Black Legacy Month
We continue to celebrate Black Legacy Month throughout February with a number of events and programming. Below is a photo from the recent screening of One Night in Miami, hosted by Black Students Association at Tuck, Tuck Africa, and the Film Club.
Coded Bias Viewing and Fireside Chat with Director Shalini Kantayya
The Center for Digital Strategies, BSAT, and the Dartmouth Women in Technology Project are pleased to welcome filmmaker Shalini Kantayya for a virtual fireside chat about her most recent documentary Coded Bias. Faculty, staff, students (current, admitted and prospective), alumni, and partners are invited to view the film and join the discussion. Learn more and register.
Next50 is a student-led effort to advocate for more diversity in the cases taught at Tuck so that every student at Tuck can see themselves in the business leaders they study. Fifty-one and 55 years ago, the first woman and Black student graduated from Tuck – the start of an important journey to a more diverse and representative student body. Today, with a near-gender parity in our student body and the most diverse class ever, Tuck is more ready than ever before to showcase a diverse set of leadership voices in the curriculum. The Next50 team looks forward to partnering with Tuck students, faculty, and staff to evolve and diversify the cases taught at Tuck—so that students not only see themselves in these examples, but also are better prepared to enter a business world reflective of our diversity. Next50 is being led by Katherine Britt (Chair), Tabitha Bennett, Lindsay Cox, Krishna Desai, Jhanvi Jagad, Monica McGreal, Bridget Morton, and Anna Vaughn. In addition to this committee, more than 40 students contributed to this work in the fall.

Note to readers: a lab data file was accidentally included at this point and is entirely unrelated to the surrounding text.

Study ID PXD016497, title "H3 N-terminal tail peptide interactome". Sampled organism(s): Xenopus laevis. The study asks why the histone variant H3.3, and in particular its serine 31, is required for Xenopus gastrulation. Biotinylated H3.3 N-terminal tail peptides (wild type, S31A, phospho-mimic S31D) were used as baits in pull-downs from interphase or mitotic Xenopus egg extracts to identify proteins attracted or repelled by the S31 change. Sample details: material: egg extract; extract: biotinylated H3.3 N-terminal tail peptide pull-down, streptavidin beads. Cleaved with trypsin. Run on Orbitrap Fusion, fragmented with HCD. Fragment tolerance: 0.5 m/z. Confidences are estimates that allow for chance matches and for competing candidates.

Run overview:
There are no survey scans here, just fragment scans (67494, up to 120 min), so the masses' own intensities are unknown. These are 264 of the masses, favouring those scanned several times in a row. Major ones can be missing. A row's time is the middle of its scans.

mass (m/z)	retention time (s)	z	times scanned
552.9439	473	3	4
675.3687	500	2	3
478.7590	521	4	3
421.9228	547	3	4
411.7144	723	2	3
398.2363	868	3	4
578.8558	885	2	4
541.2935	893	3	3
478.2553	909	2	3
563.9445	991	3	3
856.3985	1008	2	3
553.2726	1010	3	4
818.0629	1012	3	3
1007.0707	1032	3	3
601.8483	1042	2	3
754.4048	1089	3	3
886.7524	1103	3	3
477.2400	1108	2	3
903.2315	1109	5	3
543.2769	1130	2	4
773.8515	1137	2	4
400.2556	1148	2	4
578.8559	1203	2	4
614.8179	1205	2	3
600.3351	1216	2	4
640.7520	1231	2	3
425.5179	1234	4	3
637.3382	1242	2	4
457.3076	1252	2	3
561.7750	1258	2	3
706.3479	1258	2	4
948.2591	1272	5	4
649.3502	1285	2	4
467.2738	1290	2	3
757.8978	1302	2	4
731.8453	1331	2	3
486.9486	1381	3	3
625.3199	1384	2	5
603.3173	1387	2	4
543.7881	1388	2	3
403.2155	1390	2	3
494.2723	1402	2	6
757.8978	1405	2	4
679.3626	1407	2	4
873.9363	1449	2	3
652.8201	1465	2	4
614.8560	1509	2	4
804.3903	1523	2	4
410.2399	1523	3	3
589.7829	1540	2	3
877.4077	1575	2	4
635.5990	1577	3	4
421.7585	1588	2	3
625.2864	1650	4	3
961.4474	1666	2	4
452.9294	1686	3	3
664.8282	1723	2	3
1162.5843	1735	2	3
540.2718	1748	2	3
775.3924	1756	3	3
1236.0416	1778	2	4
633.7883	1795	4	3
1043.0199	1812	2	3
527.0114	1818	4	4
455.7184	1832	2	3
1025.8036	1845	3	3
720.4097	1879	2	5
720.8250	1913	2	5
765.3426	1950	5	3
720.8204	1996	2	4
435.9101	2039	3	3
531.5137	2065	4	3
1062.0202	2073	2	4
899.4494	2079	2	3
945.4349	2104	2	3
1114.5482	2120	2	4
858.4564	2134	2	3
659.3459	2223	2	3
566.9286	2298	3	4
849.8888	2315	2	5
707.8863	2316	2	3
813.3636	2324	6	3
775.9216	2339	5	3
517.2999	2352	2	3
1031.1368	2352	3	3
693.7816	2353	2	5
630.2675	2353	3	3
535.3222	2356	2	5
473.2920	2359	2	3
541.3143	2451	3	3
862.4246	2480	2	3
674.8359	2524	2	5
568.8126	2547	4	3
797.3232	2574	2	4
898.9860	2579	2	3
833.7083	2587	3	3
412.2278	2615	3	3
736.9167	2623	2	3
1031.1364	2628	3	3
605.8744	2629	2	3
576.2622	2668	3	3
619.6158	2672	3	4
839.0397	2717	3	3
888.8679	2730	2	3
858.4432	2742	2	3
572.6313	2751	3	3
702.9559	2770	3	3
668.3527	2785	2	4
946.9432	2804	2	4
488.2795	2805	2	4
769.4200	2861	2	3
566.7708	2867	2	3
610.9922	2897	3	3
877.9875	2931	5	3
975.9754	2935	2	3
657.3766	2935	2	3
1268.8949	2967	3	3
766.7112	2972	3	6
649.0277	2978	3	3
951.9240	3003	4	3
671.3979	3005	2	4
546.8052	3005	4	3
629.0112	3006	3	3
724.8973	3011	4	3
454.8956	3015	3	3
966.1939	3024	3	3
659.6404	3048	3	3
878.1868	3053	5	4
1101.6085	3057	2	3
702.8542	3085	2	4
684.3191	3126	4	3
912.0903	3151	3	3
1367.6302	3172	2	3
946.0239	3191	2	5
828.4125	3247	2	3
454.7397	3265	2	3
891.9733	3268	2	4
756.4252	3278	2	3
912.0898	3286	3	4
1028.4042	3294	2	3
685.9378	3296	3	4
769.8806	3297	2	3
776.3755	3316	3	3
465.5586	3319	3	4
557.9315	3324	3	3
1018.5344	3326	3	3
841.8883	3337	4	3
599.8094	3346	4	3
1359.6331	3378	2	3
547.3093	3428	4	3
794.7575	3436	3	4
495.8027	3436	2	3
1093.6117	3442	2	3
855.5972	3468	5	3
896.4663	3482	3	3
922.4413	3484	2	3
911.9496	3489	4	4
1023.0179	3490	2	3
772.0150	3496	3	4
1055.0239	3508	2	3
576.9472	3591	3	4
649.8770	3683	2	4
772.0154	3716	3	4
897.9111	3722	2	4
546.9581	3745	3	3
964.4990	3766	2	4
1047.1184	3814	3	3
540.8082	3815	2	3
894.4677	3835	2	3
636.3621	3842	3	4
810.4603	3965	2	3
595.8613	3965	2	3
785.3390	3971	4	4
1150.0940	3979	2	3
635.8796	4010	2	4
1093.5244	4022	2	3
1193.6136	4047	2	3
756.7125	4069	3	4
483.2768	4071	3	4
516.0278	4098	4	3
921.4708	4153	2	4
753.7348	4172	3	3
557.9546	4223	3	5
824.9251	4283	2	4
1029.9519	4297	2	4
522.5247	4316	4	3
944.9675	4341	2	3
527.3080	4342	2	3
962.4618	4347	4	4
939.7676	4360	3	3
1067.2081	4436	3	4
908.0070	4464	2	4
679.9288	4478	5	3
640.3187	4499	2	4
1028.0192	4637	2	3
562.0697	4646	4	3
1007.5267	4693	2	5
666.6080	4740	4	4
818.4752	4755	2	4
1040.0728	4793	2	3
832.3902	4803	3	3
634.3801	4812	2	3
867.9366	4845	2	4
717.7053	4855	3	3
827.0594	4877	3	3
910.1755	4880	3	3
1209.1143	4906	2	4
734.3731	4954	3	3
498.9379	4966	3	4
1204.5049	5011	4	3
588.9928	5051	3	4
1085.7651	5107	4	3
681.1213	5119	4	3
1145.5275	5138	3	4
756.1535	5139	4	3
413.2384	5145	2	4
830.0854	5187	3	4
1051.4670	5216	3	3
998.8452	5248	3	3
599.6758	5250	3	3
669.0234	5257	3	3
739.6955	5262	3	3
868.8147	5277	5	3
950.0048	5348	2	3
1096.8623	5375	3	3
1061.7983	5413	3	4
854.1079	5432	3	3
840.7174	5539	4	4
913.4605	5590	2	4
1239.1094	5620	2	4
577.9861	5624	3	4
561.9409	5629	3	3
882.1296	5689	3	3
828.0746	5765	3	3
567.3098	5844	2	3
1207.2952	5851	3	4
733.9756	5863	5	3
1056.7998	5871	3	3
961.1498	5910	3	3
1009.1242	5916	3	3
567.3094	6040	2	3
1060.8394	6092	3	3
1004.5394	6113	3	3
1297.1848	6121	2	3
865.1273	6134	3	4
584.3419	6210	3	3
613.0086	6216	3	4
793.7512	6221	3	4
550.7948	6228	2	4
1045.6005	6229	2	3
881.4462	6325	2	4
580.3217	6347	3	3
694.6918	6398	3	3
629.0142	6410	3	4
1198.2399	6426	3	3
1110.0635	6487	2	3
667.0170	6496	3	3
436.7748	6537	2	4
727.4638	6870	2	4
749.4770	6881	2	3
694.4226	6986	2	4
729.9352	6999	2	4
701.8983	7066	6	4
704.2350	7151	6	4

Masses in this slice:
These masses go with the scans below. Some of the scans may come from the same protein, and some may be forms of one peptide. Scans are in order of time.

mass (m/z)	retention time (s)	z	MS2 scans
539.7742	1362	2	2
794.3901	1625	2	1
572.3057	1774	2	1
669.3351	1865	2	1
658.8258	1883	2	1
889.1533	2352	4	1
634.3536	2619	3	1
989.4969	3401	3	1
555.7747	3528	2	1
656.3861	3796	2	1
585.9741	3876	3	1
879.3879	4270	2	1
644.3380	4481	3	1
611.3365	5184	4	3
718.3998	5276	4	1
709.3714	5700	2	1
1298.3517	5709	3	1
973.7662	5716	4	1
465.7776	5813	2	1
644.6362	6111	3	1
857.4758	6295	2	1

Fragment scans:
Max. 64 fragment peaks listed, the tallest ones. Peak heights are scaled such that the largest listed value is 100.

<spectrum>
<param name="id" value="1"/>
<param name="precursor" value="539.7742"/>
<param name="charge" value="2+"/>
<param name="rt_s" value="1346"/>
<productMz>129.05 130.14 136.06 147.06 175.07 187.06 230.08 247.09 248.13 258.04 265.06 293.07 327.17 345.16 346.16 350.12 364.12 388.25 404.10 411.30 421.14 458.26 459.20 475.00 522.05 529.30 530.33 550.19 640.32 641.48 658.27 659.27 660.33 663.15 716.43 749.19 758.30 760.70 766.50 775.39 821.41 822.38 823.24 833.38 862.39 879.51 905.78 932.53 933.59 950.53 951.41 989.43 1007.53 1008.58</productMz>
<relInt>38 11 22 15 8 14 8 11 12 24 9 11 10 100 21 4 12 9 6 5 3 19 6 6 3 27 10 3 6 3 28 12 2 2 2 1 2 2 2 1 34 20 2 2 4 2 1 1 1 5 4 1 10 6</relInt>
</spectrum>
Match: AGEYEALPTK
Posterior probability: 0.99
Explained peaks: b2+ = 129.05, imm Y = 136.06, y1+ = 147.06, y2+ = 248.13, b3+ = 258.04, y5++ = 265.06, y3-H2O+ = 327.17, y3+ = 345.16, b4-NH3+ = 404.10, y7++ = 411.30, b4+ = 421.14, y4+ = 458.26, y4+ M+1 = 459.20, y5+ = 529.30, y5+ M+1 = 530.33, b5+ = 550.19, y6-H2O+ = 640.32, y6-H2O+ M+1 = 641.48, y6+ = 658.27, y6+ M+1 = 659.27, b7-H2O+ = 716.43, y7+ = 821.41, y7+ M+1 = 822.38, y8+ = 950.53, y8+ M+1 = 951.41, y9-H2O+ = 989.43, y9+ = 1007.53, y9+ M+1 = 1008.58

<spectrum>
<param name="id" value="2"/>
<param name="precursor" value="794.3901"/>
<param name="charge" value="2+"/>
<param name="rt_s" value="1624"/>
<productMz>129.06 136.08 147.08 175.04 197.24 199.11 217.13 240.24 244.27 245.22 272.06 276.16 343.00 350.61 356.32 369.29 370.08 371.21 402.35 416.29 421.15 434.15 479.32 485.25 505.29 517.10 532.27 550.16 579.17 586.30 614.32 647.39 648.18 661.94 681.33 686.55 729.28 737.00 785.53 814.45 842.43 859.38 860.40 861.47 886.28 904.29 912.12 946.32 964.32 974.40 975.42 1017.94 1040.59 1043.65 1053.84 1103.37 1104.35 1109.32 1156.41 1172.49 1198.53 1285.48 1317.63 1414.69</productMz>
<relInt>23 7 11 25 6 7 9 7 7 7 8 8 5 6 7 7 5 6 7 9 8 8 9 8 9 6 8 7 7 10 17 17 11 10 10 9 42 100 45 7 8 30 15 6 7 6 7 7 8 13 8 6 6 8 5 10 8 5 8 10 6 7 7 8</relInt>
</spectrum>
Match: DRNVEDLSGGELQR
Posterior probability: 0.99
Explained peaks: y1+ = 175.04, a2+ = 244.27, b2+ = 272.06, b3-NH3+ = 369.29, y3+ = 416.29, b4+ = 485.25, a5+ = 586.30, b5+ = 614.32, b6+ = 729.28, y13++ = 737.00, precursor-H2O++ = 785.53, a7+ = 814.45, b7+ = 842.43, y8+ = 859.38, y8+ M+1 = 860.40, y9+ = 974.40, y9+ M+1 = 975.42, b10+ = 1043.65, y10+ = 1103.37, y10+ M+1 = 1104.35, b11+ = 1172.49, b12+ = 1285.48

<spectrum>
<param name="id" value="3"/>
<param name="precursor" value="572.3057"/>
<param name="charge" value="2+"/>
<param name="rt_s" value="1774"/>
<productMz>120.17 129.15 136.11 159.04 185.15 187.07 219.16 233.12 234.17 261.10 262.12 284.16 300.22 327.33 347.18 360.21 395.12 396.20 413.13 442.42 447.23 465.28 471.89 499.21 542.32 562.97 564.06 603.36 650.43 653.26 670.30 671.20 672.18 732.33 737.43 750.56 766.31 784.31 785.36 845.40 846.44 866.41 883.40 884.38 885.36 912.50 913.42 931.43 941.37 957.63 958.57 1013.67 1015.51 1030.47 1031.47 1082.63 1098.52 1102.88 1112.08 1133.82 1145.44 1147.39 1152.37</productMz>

As we head into drafting our strategic plan and crafting an inaugural annual report for DEI, we would benefit from having interested members of the Tuck community involved. To that end, I am convening advisory committees and working groups for short-term (through August 2021) partnership. These groups will be responsible for providing insight, ideas, and feedback on our research, drafts, and proposals. I anticipate that the time commitment would be 4-6 hours per month. Faculty, staff, students, partners, and alumni are welcome to indicate your interest via this short form or email firstname.lastname@example.org.